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The Trouble With Content Companies Today: What Will Separate the Winners From the Pack

The disruptive phenomenon of Netflix, Inc. (NASDAQ:NFLX) and the trend of “cord cutting” expensive cable TV packages in favour of over-the-top services now offered by the likes of Amazon.com, Inc. (NASDAQ:AMZN) and Hulu, which is jointly owned by Walt Disney Co (NYSE:DIS), Twenty-First Century Fox Inc. and Comcast Corporation is nothing new.

In fact, its been going on for more than six years since Netflix boasted 20 million U.S. subscribers, and the future is looking none too bright for the established media giants.

Yet it seems like finally we have come to the point where the incumbent television studios are starting to take definitive action to meet the threat of “internet television,” which stands to put their empires, built on affiliate fees and advertising dollars, at risk.

Both Disney and Discovery Communications Inc. (NASDAQ:DISCA), which, earlier this year, made a deal to acquire Scripps Networks Interactive, Inc., have announced plans to launch their own streaming services in 2018.

The idea behind both companies’ strategies is that they own vast libraries of content, which is ultimately the key asset, and with the move, they will soon own both the content and the distribution rights.

It sounds great in theory, but while many onlookers approve of the move, they also acknowledge that the road ahead will be bumpy.

Key to both companies’ success will be achieving scale to keep prices low, while maintaining the ability to have enough cash coming in to be able to reinvest in new content.

For example, estimates suggest that Disney will need to reach 32 million global subscribers to break even if it plans to go ahead with a service costing less than US$10 a month.

While Netflix has been achieved tremendous success in accumulating subscribers during its current run, that was amid virtually zero competition in the video-streaming market.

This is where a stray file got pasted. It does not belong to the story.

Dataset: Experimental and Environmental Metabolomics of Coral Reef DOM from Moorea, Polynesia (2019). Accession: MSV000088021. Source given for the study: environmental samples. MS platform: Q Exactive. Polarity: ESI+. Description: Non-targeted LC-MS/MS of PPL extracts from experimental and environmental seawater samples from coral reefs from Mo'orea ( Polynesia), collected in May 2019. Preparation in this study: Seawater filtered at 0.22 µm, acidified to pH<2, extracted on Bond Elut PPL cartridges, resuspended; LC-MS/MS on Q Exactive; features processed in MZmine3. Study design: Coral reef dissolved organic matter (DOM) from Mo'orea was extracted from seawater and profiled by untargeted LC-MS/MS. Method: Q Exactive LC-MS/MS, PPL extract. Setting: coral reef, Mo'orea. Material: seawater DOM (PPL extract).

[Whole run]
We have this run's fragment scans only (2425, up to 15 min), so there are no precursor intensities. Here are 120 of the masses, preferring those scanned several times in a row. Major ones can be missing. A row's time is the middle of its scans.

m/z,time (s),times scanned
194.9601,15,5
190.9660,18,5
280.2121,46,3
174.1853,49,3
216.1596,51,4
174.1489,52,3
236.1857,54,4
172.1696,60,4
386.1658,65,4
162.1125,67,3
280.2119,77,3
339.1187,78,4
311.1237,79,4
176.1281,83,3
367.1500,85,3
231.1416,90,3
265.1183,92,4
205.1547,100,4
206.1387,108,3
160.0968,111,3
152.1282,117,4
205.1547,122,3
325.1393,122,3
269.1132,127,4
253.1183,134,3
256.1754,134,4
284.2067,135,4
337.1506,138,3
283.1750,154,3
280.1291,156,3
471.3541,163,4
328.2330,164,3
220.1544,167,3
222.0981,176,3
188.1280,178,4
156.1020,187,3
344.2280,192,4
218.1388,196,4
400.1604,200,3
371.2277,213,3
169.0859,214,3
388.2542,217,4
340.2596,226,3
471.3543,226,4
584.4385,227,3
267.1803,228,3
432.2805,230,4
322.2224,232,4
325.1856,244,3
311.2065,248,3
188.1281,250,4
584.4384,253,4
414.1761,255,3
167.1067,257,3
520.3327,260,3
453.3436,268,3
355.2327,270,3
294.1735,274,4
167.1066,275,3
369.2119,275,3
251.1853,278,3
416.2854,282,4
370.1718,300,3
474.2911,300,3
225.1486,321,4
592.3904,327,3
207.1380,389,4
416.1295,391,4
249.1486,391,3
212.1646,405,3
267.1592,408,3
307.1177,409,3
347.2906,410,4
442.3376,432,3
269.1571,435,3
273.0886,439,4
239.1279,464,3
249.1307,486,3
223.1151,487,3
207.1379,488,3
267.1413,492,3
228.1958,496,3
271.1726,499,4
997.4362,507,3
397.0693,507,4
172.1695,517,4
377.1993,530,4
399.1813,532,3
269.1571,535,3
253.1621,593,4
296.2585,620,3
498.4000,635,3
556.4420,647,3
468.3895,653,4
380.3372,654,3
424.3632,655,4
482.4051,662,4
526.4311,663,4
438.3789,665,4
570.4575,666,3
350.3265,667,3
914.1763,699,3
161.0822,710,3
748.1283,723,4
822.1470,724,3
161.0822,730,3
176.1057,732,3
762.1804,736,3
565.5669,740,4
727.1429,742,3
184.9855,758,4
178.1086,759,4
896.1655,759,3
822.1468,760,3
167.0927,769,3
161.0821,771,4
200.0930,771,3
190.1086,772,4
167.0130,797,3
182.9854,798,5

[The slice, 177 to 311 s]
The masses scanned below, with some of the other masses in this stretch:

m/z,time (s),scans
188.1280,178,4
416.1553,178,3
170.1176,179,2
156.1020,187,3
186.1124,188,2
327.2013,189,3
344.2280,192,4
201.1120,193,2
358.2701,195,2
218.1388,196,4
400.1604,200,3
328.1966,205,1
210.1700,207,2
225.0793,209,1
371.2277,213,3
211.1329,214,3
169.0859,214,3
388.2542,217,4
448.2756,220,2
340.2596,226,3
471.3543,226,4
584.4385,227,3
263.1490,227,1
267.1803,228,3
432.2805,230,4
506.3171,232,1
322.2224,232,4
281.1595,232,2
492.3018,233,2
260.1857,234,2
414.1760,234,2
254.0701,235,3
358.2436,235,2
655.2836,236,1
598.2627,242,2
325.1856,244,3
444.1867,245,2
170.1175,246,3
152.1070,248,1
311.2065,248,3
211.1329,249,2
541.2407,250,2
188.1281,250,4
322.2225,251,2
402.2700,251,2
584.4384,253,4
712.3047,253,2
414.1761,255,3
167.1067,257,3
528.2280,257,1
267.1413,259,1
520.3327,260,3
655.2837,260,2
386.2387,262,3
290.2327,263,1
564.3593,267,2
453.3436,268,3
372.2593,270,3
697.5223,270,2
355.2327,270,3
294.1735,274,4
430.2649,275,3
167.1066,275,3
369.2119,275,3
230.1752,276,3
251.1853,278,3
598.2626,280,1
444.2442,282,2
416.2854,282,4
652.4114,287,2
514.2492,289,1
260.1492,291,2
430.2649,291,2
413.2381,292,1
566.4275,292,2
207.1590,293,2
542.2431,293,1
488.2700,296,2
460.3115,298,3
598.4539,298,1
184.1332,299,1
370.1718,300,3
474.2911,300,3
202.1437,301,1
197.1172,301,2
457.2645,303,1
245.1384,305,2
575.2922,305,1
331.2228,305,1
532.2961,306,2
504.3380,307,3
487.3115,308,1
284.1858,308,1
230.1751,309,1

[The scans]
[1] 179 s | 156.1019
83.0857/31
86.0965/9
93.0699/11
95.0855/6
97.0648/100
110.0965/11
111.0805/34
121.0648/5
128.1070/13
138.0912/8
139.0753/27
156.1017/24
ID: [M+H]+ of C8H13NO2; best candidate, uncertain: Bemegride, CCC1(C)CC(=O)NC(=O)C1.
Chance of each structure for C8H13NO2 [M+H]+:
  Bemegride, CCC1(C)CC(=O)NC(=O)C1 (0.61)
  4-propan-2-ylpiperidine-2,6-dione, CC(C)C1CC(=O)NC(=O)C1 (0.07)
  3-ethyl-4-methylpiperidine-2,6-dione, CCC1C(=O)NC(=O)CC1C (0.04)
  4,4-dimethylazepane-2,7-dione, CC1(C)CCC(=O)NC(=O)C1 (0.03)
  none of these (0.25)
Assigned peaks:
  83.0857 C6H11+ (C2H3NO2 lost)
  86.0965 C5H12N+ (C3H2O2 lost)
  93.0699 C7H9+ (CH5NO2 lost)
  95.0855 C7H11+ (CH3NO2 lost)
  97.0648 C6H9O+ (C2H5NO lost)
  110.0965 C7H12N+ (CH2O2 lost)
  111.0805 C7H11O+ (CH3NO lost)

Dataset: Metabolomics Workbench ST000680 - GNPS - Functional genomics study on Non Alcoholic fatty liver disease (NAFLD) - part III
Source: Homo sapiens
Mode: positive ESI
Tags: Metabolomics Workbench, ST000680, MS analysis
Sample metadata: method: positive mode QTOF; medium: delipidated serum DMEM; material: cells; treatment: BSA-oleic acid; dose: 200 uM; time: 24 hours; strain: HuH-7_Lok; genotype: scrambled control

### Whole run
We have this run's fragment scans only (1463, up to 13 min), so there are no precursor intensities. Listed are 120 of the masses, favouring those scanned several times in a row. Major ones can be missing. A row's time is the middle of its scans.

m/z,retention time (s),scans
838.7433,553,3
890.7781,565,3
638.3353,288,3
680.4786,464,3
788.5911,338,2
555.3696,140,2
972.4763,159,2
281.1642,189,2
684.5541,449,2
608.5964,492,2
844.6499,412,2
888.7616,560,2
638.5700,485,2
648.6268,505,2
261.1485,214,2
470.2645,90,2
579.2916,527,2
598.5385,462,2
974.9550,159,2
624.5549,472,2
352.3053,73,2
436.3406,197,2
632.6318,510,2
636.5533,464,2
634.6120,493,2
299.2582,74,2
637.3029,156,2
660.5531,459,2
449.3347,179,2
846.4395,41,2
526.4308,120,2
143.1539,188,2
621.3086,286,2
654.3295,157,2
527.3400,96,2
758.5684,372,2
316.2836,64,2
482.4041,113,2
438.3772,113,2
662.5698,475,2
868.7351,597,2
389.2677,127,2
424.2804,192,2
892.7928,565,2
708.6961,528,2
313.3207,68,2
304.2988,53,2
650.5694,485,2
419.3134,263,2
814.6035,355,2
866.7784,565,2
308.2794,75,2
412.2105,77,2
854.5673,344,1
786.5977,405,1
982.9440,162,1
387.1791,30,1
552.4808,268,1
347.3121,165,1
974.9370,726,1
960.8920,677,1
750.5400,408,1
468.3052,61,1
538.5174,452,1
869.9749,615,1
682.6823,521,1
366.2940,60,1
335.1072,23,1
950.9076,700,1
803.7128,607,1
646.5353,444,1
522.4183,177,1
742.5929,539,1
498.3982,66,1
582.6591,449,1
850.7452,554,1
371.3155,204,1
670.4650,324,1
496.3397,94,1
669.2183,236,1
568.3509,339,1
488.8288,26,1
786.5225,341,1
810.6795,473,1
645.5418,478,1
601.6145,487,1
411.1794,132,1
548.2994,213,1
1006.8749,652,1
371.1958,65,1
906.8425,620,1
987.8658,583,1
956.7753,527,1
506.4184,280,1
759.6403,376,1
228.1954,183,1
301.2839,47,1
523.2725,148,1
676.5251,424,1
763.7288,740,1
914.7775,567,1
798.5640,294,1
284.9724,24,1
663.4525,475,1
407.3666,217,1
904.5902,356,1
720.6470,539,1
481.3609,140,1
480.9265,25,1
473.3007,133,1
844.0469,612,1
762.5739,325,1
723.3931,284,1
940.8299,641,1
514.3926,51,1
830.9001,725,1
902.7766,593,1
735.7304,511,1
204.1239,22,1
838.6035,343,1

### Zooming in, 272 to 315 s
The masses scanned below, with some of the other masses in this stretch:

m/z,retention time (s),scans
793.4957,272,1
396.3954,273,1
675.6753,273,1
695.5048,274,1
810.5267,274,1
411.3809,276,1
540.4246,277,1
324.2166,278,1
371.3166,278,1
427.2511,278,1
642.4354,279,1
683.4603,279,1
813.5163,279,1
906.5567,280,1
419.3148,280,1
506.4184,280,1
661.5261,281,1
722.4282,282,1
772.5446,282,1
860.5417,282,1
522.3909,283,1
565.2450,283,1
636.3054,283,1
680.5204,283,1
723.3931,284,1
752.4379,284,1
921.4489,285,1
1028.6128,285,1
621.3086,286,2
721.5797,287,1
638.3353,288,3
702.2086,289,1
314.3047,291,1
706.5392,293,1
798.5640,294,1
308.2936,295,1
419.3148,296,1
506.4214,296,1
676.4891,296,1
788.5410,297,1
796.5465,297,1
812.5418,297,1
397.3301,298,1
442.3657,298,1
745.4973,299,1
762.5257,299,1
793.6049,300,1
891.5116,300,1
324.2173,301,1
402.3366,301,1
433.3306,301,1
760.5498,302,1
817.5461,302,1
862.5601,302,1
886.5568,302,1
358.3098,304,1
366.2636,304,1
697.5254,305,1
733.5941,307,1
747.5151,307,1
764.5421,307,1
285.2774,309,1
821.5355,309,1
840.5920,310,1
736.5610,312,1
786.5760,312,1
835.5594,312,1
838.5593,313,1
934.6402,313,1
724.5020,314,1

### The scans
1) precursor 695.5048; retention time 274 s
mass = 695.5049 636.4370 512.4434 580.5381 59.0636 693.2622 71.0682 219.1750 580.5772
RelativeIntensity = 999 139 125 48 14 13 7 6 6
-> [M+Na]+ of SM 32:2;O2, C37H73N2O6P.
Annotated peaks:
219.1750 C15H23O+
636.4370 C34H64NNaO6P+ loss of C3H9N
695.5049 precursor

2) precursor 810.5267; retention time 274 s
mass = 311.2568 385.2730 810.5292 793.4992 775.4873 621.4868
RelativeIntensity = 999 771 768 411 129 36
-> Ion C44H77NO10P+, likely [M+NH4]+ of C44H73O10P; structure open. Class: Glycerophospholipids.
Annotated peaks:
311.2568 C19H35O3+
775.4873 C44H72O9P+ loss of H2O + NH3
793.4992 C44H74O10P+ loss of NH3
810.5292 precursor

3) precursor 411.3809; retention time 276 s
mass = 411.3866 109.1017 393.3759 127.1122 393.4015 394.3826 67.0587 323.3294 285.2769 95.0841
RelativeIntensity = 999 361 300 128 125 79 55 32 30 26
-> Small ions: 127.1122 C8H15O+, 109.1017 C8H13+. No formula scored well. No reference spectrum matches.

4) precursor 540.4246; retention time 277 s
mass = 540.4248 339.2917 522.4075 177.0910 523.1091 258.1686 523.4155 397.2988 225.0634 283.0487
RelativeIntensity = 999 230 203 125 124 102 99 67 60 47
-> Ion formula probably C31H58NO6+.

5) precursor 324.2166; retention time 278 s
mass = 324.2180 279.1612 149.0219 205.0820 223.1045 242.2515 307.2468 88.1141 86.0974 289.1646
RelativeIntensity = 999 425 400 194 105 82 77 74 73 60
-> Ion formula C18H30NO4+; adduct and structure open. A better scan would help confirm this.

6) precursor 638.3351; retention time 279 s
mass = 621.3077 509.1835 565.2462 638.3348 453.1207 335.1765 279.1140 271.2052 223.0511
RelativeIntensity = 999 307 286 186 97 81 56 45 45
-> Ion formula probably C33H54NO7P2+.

Now, Disney will need to contend with offerings from those already established in the market, namely Amazon and Netflix, but also the aforementioned Discovery Communications, Viacom, Inc., and you can add Alphabet Inc. (NASDAQ:GOOG)(NASDAQ:GOOGL) to that list with the company’s launch of its own YouTube TV.

But if Netflix has taught us anything, it’s that sustained success will ultimately be driven by demand for high-quality, original content.

And that, simply speaking, doesn’t come cheap.

Despite its success, Netflix finds itself today spending in excess of US$8 billion annually on new-content initiatives.

Companies like Discovery Communications, and even Canada’s DHX Media Ltd. (TSX:DHX)(NASDAQ:DHXM) point to their vast libraries of “banked” content, but lately it seems the market isn’t buying it.

Shares in Discovery Communications and DHX Media are down 43% and 42%, respectively, off their highs this year as the market seems to be discounting the validity of those claims.

Ask yourself if you’d like to park yourself in front of the couch for a couple of hours tonight watching one of these studio’s five-year-old television programs.

That doesn’t sound too appealing, does it?

Bottom line

Given the vast sums of money required to continuously regenerate a viable program lineup — not to mention the costs of acquiring live sporting rights — it seems to only make logical sense that those with the greatest access to capital would stand the best chance of surviving the current turbulence.

Both Netflix and Amazon have done an enviable job thus far tapping into capital markets to help fuel their respective growth, yet the scale may tilt to favour competitors Disney and Alphabet, as both companies consistently generate billions of dollars of free cash flow annually. If the credit window were to suddenly snap shut, neither company is likely to find itself standing outside waiting for a handout.

Stay smart. Stay hungry. Stay Foolish.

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Fool contributor Jason Phillips has no position in the companies mentioned. John Mackey, CEO of Whole Foods Market, an Amazon subsidiary, is a member of The Motley Fool’s board of directors. Suzanne Frey, an executive at Alphabet, is a member of The Motley Fool’s board of directors. David Gardner owns shares of Alphabet (A shares), Alphabet (C shares), Amazon, Netflix, and Walt Disney. Tom Gardner owns shares of Alphabet (A shares), Alphabet (C shares), and Netflix. The Motley Fool owns shares of Alphabet (A shares), Alphabet (C shares), Amazon, Netflix, and Walt Disney. Walt Disney is a recommendation of Stock Advisor Canada.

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